This time, being the born academic that I am, I researched Quakerism and its American branches and simultaneously looked for a meeting in my area. I found one about 45 minutes away, the Paullina Friends Meeting. I attended, was welcomed, attended again, and again, skipped a Sunday or two, went again…..pretty much a repeat of my enjoyable Lutheran experience. But then, in my reading, I found this explanation of Quaker testimonies (root beliefs) and that was it. I was, in capital Quaker letters, CONVINCED. The truth resonated in me and I knew it and also knew where I belonged.
And so, I’m a Quaker. Not a very good one, I’m afraid, especially in the truth-telling department as I’m also a born storyteller of the Mark Twain, more-exaggeration-is-funnier school. The preceding entry on my breast lump, for example, was tough — everything reported DID happen, and if I exaggerated a bit for effect, I also DID NOT give into to my instinct to add extra funny things that didn’t happen but, you know, could have.
I’ll probably log again on spiritual things, or I may start a second blog about my spiritual journey and call it “Mild Oats.”******* or I may change the name of this blog to Mild Oats. Or I may do none of these things. We’ll see.
*From the Quaker Jargon Buster: Convincement – a discovery of truth,
as in “Quaker by convincement”, one who has become convinced of the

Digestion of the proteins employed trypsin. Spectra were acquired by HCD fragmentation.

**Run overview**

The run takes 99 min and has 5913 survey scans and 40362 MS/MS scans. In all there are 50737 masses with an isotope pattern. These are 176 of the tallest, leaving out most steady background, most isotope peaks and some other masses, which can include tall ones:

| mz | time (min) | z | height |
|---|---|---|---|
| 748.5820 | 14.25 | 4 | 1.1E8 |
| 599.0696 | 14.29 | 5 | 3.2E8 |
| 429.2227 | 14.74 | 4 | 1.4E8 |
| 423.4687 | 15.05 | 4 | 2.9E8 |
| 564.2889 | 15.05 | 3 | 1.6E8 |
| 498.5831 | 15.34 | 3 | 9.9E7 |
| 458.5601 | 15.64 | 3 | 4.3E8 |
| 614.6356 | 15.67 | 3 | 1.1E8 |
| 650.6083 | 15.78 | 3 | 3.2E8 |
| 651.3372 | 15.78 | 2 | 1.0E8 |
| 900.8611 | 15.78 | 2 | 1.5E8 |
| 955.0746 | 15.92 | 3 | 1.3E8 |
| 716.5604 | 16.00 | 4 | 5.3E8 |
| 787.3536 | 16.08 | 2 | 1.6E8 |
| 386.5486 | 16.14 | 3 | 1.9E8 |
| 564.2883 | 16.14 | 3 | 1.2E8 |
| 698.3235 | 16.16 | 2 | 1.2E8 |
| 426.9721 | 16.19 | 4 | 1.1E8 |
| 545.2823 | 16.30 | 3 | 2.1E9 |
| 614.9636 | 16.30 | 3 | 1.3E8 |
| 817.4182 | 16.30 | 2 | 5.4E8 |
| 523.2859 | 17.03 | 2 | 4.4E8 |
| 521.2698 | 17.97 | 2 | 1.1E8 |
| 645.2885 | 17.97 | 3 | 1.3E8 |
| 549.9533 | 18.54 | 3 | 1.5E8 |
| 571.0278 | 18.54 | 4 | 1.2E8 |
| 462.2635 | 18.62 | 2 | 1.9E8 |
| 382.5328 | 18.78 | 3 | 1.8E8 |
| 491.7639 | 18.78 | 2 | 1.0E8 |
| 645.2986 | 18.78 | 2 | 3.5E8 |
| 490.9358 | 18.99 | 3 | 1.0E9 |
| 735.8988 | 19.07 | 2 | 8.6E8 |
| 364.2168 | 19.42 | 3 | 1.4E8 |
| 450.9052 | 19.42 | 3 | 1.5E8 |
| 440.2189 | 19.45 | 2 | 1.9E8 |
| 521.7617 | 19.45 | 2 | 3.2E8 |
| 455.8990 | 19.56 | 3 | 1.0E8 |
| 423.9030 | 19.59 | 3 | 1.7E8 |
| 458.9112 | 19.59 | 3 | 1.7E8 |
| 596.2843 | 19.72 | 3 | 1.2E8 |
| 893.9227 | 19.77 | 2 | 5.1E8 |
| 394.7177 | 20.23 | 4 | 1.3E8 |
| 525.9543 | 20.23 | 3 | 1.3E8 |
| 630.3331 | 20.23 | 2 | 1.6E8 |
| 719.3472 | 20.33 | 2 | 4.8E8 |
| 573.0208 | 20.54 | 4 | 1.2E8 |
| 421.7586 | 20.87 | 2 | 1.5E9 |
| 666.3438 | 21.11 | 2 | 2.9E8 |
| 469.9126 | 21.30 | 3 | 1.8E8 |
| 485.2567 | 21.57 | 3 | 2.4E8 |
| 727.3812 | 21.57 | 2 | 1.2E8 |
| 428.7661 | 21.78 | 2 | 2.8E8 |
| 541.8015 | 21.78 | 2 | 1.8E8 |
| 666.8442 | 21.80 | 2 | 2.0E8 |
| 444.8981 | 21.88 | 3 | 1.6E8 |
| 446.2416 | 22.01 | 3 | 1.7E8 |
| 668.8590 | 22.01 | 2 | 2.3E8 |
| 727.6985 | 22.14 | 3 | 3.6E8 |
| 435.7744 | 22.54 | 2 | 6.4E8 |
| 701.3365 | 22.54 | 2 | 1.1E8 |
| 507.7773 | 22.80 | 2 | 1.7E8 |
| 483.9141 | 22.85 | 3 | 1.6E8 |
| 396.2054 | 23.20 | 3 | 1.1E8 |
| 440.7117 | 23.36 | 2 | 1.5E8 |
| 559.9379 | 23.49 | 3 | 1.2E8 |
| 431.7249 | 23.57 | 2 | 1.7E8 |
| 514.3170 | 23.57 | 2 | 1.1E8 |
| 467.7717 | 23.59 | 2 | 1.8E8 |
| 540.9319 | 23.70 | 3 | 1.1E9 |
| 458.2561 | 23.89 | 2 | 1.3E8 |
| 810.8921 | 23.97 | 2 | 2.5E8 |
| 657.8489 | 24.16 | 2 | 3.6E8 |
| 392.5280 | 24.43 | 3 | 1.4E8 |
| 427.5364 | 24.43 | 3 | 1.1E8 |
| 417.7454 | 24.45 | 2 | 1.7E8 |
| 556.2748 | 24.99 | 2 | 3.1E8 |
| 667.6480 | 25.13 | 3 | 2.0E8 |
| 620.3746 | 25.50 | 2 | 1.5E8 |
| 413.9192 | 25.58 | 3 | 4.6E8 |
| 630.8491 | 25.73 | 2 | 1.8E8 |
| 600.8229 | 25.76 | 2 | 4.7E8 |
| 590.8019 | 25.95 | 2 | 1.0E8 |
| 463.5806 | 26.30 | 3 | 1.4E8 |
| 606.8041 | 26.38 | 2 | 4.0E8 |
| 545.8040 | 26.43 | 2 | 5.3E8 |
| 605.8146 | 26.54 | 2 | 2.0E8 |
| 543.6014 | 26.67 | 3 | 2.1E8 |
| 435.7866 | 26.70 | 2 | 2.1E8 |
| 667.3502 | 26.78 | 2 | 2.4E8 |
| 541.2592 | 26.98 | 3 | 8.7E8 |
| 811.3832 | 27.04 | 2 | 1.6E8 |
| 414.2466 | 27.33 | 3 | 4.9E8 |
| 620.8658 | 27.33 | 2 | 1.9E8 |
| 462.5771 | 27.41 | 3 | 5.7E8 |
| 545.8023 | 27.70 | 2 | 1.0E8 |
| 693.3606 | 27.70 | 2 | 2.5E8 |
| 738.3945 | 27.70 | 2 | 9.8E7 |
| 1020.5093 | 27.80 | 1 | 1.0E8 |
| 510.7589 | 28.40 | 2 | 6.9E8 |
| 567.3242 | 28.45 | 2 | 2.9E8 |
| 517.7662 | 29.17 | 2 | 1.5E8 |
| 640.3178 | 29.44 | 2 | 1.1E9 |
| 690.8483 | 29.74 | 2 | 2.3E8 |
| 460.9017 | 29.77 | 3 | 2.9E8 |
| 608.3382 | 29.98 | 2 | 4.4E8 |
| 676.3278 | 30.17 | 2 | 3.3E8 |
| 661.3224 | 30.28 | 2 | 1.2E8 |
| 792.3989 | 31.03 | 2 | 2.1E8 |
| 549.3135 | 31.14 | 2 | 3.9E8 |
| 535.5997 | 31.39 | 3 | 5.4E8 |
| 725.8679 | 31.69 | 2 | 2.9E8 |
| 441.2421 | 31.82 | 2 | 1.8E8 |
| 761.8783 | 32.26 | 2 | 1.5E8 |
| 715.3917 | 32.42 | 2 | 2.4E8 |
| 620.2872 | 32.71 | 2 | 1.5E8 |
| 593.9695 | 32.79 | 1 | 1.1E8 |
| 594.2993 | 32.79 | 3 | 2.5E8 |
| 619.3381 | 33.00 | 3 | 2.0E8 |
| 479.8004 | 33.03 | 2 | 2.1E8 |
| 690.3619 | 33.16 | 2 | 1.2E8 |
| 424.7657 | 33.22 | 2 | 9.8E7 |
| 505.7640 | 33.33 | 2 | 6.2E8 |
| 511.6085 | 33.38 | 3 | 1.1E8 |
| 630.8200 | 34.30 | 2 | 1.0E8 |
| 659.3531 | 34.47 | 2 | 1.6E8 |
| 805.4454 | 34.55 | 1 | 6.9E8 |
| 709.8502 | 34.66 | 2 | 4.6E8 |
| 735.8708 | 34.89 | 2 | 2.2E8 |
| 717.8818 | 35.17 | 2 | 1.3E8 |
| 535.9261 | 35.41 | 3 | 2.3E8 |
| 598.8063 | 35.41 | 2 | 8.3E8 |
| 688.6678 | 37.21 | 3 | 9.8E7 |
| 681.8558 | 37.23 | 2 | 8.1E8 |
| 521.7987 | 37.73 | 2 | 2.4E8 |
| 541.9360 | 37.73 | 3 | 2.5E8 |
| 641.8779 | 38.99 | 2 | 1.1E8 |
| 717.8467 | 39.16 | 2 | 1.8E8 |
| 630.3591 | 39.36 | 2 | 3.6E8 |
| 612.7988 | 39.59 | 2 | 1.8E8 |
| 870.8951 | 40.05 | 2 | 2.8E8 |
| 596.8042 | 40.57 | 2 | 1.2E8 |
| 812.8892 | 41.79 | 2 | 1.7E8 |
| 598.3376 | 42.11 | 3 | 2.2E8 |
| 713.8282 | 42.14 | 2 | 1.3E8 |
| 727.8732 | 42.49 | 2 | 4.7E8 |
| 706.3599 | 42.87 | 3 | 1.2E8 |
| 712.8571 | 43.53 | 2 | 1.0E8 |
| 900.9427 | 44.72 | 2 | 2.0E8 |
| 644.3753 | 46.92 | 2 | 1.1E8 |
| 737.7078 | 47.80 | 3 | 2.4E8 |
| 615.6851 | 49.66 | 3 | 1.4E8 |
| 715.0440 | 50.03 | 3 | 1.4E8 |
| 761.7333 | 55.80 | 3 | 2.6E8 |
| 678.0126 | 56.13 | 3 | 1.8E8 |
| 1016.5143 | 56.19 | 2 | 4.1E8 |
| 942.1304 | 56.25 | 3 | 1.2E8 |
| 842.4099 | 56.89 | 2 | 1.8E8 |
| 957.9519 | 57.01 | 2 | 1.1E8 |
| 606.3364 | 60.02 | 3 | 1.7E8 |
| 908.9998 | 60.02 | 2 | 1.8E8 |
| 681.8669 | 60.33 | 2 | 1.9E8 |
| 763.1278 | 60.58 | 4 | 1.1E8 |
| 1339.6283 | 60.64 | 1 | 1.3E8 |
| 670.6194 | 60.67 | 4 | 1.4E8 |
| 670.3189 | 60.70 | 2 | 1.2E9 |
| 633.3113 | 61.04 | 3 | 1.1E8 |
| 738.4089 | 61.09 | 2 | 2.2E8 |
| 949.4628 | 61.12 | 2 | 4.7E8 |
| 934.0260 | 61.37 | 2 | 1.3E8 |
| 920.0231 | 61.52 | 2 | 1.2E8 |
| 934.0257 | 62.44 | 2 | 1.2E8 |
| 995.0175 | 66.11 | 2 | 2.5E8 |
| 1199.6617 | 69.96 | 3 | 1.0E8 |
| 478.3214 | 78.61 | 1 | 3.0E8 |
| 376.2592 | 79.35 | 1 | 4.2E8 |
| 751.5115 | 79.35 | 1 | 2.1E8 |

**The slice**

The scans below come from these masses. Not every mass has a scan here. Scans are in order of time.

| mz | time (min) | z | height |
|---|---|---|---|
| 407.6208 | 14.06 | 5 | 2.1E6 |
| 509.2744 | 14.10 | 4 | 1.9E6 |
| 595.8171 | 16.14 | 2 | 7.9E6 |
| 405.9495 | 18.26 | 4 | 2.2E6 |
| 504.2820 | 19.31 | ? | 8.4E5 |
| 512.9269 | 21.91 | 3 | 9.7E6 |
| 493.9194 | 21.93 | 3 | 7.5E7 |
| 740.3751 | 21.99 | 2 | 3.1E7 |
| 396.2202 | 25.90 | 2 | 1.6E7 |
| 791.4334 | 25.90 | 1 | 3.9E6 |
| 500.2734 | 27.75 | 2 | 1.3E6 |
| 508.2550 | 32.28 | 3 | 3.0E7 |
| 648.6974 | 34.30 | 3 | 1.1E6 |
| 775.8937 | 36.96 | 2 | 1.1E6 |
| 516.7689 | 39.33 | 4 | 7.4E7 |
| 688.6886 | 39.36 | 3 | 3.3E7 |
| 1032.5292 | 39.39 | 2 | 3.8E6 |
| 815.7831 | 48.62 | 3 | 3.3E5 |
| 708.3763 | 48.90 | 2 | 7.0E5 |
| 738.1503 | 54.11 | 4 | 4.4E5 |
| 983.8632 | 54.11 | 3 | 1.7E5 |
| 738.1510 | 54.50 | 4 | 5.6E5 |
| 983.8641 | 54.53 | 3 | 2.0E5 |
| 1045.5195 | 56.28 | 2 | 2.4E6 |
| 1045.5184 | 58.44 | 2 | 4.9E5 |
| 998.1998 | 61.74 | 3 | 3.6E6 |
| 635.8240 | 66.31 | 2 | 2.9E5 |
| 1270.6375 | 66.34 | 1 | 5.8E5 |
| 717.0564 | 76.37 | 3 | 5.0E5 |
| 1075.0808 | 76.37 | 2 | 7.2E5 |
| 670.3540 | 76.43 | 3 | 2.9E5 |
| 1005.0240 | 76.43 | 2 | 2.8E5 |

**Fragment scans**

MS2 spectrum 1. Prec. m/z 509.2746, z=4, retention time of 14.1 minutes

truth of the Quaker way. It is used to describe anybody who joins the
Society [as opposed to those born to Quaker parents — birthright Quakers].
**and evidence of God’s grace. At home, when no one’s around, I talk to the animals. If they’re unavailable, I talk to myself. If I were ever struck dumb, I’d learn ASL and sign to myself.
***and it turns out I do…as a teacher of writing.
****it seems as if these concerns all pivot around sex, but, given the Church’s white male hierarchy, they’re really about oppression. Except the premarital sex thing — that was about sex and my unrepentant having of it.
*****Quakers call this the Light Within, or the still, small voice at our center.
******And had I never arrived at journey’s end, which for me was a return to Christianity, would I have been damned? Nope, I don’t believe that for a moment. Faith and Grace are life-processes, not one time coupon redemptions.
*******You know, Quaker Oats? Except they’re not Quaker at all, but Quakers had such a fine reputation for square-dealing that lots of products took that name.